The airport self check-in is just the beginning of a new phenomenon sweeping our cities. 2009 will be noted as the year of The Death of Service. Wellington public transport has caught onto the self service trend, introducing the Snapper card. Pre-loaded with funds, the snapper card allows the bearer to “Snap on and Snap off” city buses by simply swiping their card over scanning machines situated in the doorways of each bus. No contact with bus driver necessary. Originating in Hong Kong and London, the re-loadable transport card has made its’ way to our capital, and soon will be taken up in Auckland. Obviously aware of the major profits possible in such a scheme, large companies Infratil, ANZ, National Bank, NZ Post, Eyede, Unisys and Beca Group are all getting involved in the Snapper card. With the GPS traceable snapper card soon to be usable to pay for your morning coffee, it may be possible for others to track your every move. Snapper Services general manager Charles Monheim comments on the power of the scheme: "Not only will it be used for small value purchases, parking and public transport, but it is our expectation it will be used in various ways for access control and loyalty schemes.”

Tracking forward to Christmas Eve, I was lined up amongst the madness of last minute shopping in New World supermarket to try out the recently installed self-service check-out system. A total of 16 self check-out machines were supervised by two young staff members whose duties were to support shoppers through their self-purchasing experience, and to supervise our honesty. There definitely is a certain degree of trust involved in the self check-out procedure. Shoppers can take advantage of the system in many ways, from incorrectly naming an item ($8.99/kg button mushrooms in place of the actual $11.99 flat browns), to scanning one cheese and placing two in your bag.

While there are precautions put in place to minimise this sort of criminal gallivantary in form of cameras and bag weighing stations, the financial risk analysts would have surely taken this all into account. They must have concluded that, customer dishonesty put aside, they still made profit. And what a profit it must be. Where I usually have time to skim read both Woman’s Weekly and New Idea in the time it takes to get from the back of a pre-Christmas queue to the check-out, this time I had barely picked up my first gossip rag of choice before the polite coughs of a customer behind me alerted me to the empty self check-out machine in front of me. We positively whizzed through that checkout line, with minimal waiting.

On board our flight, my acquaintance and I reminisced about a certain café that opened on George Street in Dunedin about 5 years ago, attempting the then unheard of approach of self-service. The café consisted of a number of holes in a white wall into which you posted money, and after a bit of button pressing you were presented with your order of burger or fry, which popped out of a small microwave sized door beside you. Apparently there were actually people behind the mysterious white wall making your food, but no one knew for sure. The whole structure had the feeling of a public urinal, the fluorescent signage overhead being about the only thing alerting you to the fact that it was not.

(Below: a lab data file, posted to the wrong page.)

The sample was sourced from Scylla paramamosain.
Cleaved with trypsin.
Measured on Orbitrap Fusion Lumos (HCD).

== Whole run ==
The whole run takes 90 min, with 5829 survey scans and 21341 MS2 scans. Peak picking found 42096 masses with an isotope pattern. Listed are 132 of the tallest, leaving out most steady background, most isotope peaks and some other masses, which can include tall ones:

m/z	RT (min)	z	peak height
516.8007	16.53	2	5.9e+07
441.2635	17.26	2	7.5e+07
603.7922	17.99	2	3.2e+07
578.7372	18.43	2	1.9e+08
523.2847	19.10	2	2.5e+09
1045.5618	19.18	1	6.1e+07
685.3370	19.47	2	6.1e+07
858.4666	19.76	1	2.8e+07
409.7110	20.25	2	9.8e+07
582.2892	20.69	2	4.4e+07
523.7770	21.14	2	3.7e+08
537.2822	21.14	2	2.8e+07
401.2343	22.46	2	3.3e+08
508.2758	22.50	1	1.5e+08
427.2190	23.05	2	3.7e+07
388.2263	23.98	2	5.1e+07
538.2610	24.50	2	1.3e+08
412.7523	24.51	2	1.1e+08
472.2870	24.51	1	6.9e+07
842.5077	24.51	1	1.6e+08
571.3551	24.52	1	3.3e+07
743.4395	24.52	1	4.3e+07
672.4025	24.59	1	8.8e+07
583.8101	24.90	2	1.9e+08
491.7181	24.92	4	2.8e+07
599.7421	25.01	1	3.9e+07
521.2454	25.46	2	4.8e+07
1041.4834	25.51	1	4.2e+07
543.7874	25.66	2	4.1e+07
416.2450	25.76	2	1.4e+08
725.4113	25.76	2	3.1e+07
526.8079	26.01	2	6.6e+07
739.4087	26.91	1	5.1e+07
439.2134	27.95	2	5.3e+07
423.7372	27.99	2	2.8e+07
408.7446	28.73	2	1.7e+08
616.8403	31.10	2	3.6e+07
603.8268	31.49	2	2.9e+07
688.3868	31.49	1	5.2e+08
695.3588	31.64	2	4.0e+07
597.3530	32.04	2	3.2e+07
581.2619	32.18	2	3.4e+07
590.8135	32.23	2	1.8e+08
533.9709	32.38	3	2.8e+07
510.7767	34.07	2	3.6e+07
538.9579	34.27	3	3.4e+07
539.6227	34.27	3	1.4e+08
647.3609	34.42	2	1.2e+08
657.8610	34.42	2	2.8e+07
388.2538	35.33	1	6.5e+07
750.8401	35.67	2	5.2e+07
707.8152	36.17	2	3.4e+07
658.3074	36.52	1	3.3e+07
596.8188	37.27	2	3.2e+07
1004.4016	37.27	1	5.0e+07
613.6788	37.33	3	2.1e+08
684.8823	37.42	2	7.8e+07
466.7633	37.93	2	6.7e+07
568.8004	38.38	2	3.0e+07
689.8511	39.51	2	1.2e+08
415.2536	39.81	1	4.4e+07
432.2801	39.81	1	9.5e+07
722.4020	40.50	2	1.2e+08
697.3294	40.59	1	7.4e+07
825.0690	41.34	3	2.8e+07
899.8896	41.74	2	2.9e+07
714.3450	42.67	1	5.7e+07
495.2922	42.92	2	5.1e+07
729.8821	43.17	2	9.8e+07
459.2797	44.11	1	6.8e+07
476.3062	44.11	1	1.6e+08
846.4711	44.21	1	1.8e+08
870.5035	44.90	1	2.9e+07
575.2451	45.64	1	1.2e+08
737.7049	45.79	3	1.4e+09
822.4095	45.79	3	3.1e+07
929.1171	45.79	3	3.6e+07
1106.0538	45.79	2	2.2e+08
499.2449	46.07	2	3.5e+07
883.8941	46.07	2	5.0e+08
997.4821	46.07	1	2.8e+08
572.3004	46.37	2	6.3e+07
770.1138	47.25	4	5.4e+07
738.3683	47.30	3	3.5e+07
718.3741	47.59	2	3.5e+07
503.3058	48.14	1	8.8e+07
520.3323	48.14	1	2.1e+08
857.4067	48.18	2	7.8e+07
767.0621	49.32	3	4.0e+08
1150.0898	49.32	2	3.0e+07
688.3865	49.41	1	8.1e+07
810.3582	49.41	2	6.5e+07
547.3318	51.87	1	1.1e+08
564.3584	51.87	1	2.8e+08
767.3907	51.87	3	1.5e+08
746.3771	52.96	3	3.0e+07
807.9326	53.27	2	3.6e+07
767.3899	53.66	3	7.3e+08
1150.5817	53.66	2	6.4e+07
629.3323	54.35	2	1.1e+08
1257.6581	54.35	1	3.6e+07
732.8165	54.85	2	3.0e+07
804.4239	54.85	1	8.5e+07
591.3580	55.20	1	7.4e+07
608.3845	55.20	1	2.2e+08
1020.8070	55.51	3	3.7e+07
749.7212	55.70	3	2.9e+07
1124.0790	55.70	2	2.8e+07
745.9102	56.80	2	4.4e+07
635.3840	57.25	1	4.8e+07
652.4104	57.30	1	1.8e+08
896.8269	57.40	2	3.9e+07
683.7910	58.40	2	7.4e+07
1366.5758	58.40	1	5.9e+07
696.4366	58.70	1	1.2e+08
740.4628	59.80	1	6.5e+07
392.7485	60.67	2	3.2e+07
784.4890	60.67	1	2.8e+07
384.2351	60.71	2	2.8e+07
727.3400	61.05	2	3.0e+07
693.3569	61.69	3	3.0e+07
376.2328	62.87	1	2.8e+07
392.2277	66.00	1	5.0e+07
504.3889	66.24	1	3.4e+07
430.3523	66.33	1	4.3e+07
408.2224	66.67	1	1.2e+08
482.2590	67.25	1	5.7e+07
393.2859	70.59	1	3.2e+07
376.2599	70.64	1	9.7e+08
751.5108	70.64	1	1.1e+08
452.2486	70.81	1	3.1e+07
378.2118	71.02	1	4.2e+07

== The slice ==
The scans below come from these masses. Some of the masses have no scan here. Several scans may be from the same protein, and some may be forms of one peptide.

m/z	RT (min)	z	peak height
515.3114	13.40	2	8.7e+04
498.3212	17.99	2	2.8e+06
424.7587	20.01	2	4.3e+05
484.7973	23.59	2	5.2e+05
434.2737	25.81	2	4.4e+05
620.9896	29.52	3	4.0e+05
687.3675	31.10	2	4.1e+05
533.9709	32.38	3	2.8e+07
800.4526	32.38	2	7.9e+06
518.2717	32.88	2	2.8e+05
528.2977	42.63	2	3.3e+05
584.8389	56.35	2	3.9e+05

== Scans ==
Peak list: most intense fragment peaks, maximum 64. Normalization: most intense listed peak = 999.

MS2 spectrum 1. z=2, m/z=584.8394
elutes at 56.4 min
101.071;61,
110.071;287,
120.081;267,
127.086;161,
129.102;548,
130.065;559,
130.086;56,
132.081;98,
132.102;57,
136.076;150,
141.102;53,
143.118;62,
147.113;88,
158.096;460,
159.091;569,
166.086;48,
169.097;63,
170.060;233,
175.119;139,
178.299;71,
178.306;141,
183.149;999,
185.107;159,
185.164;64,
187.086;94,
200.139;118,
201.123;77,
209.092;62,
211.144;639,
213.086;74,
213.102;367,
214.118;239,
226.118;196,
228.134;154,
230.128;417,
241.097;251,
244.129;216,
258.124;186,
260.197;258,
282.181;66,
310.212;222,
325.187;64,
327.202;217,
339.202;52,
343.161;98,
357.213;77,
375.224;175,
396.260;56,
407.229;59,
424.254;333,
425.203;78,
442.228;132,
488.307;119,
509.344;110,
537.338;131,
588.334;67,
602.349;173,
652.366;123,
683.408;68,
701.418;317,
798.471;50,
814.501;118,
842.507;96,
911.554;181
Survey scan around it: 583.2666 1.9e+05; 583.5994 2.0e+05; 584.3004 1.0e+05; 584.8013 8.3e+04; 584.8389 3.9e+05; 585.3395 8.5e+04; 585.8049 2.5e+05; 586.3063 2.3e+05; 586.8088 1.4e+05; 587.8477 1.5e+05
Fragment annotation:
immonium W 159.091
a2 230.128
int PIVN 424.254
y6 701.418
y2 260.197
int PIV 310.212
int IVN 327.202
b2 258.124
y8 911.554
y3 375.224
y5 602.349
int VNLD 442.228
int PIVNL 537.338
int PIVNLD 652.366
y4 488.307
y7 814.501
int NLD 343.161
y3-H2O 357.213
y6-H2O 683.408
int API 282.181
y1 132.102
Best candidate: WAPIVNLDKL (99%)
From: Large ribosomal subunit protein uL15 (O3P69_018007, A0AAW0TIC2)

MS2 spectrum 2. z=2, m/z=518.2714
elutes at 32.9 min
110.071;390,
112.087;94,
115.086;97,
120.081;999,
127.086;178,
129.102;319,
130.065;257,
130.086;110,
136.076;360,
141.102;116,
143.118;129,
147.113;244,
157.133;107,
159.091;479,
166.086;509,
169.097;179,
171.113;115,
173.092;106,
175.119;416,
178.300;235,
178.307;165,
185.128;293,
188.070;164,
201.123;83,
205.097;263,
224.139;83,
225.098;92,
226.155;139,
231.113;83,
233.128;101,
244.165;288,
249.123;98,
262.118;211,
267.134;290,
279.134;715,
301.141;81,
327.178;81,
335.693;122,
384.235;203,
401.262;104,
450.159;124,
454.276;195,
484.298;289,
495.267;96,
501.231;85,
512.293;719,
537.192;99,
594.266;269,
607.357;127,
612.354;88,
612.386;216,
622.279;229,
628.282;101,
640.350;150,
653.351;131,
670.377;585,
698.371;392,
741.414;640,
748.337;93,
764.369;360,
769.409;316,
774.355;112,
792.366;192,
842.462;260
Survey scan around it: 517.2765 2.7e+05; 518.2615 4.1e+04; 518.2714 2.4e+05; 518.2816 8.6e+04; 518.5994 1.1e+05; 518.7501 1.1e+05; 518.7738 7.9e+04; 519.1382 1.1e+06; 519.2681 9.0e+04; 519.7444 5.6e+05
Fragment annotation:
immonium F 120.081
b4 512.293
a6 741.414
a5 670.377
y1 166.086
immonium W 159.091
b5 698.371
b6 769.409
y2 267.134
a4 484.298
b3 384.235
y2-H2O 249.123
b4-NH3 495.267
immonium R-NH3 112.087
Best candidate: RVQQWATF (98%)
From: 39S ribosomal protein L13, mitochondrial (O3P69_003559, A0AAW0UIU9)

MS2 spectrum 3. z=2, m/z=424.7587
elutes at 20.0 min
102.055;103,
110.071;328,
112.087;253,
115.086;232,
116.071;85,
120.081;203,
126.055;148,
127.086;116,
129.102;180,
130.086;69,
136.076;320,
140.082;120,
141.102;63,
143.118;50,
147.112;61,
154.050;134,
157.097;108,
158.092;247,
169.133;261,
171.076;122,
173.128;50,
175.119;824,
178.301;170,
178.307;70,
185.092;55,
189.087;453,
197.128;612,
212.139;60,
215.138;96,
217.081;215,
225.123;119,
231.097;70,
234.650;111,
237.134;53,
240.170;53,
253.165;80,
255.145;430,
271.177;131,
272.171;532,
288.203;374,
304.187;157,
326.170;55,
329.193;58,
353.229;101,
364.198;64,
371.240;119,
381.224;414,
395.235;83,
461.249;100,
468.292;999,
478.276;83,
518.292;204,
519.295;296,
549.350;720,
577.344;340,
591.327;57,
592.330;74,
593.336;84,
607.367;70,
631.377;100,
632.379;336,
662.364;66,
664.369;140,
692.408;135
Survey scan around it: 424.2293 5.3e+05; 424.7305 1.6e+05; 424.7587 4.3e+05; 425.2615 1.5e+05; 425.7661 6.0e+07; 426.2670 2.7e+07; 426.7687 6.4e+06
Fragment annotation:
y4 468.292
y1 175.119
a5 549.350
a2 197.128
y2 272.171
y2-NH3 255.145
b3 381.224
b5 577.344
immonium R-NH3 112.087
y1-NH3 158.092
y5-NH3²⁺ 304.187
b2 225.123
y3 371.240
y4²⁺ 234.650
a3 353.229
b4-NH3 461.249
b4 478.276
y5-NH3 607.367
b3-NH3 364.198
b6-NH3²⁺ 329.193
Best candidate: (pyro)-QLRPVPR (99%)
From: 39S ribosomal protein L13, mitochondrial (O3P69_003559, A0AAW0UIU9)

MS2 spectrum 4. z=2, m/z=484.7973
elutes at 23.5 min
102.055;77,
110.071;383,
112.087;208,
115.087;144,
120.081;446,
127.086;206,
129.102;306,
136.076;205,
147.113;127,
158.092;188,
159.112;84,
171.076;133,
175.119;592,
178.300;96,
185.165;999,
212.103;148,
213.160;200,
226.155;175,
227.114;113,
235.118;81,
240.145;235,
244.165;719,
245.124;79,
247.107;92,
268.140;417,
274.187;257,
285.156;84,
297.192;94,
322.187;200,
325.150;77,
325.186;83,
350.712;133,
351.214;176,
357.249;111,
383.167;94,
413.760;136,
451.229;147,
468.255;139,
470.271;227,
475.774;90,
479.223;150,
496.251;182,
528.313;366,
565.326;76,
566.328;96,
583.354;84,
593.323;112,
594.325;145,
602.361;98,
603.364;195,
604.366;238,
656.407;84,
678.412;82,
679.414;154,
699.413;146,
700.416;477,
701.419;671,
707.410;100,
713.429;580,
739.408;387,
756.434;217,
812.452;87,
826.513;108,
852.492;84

[I understand that the café was often mistaken for a toilet by students on their late-night stumbles home - but then most shop fronts look like urinals to a drunken Dunedinite.]

As you can imagine, the hole in the wall café didn’t last two months. This could have been partly due to the unappetising food on offer, but most likely because its’ self-service idea was just way ahead of it’s time. Five years ago in Dunedin nobody accepted an impersonal machine in place of real people, but today this development is taking over our airports, buses and lives. It is only a matter of time before our old friends of the urinal café dredge up their business plan and re-presents it to New Zealand with great success.

With more and more people in the service sector losing their jobs to machines; our future may be one where café culture and smiling service people are but a fast fading memory. Sounds over the top but you better believe it. The next step is to replace all the waitresses at your local coffee joint with robots…

Die and go to heaven?

I hope to become a Balenciaga angel, with white feathered wings and these on my feet. I Just discovered these trophies from the Fall/Winter 2007 collection, they are very now - even two years on. Somebody mentioned they were up for sale on Ebay???

I'm off to watch a designer emerge

My bags are packed and I'm on my last sleep before I board a plane tomorrow bound for Dunedin, to cover the ID Emerging Designers Awards for Lucire Magazine. Pictures and Stories will ensue... See you in the deep south! X B

Shoe Porn

For now... (Dolce Vita)

... and for next Summer (Berny Demore)
Shoes and images from Shopbop

Sunday, March 1, 2009

Wild Pair Gives us Catwalk Trends - does them well

Wild Pair are quick off the mark this season, and have some of the seasons key runway looks on offer. With inspiration being drawn from Louis Vuitton, to Yves Saint Laurent, to Balmain, it's all there for us to emulate.
Yves Saint Laurent cage boots

Wild Pair $149.90


Wild Pair $179.00

Louis Vuitton s/s 09

Wild Pair $129.00

L.A.M.B peep toe booties US$430 from

Wild Pair $169.00

Opening Ceremony Boots US$440 from

Wild Pair boots $199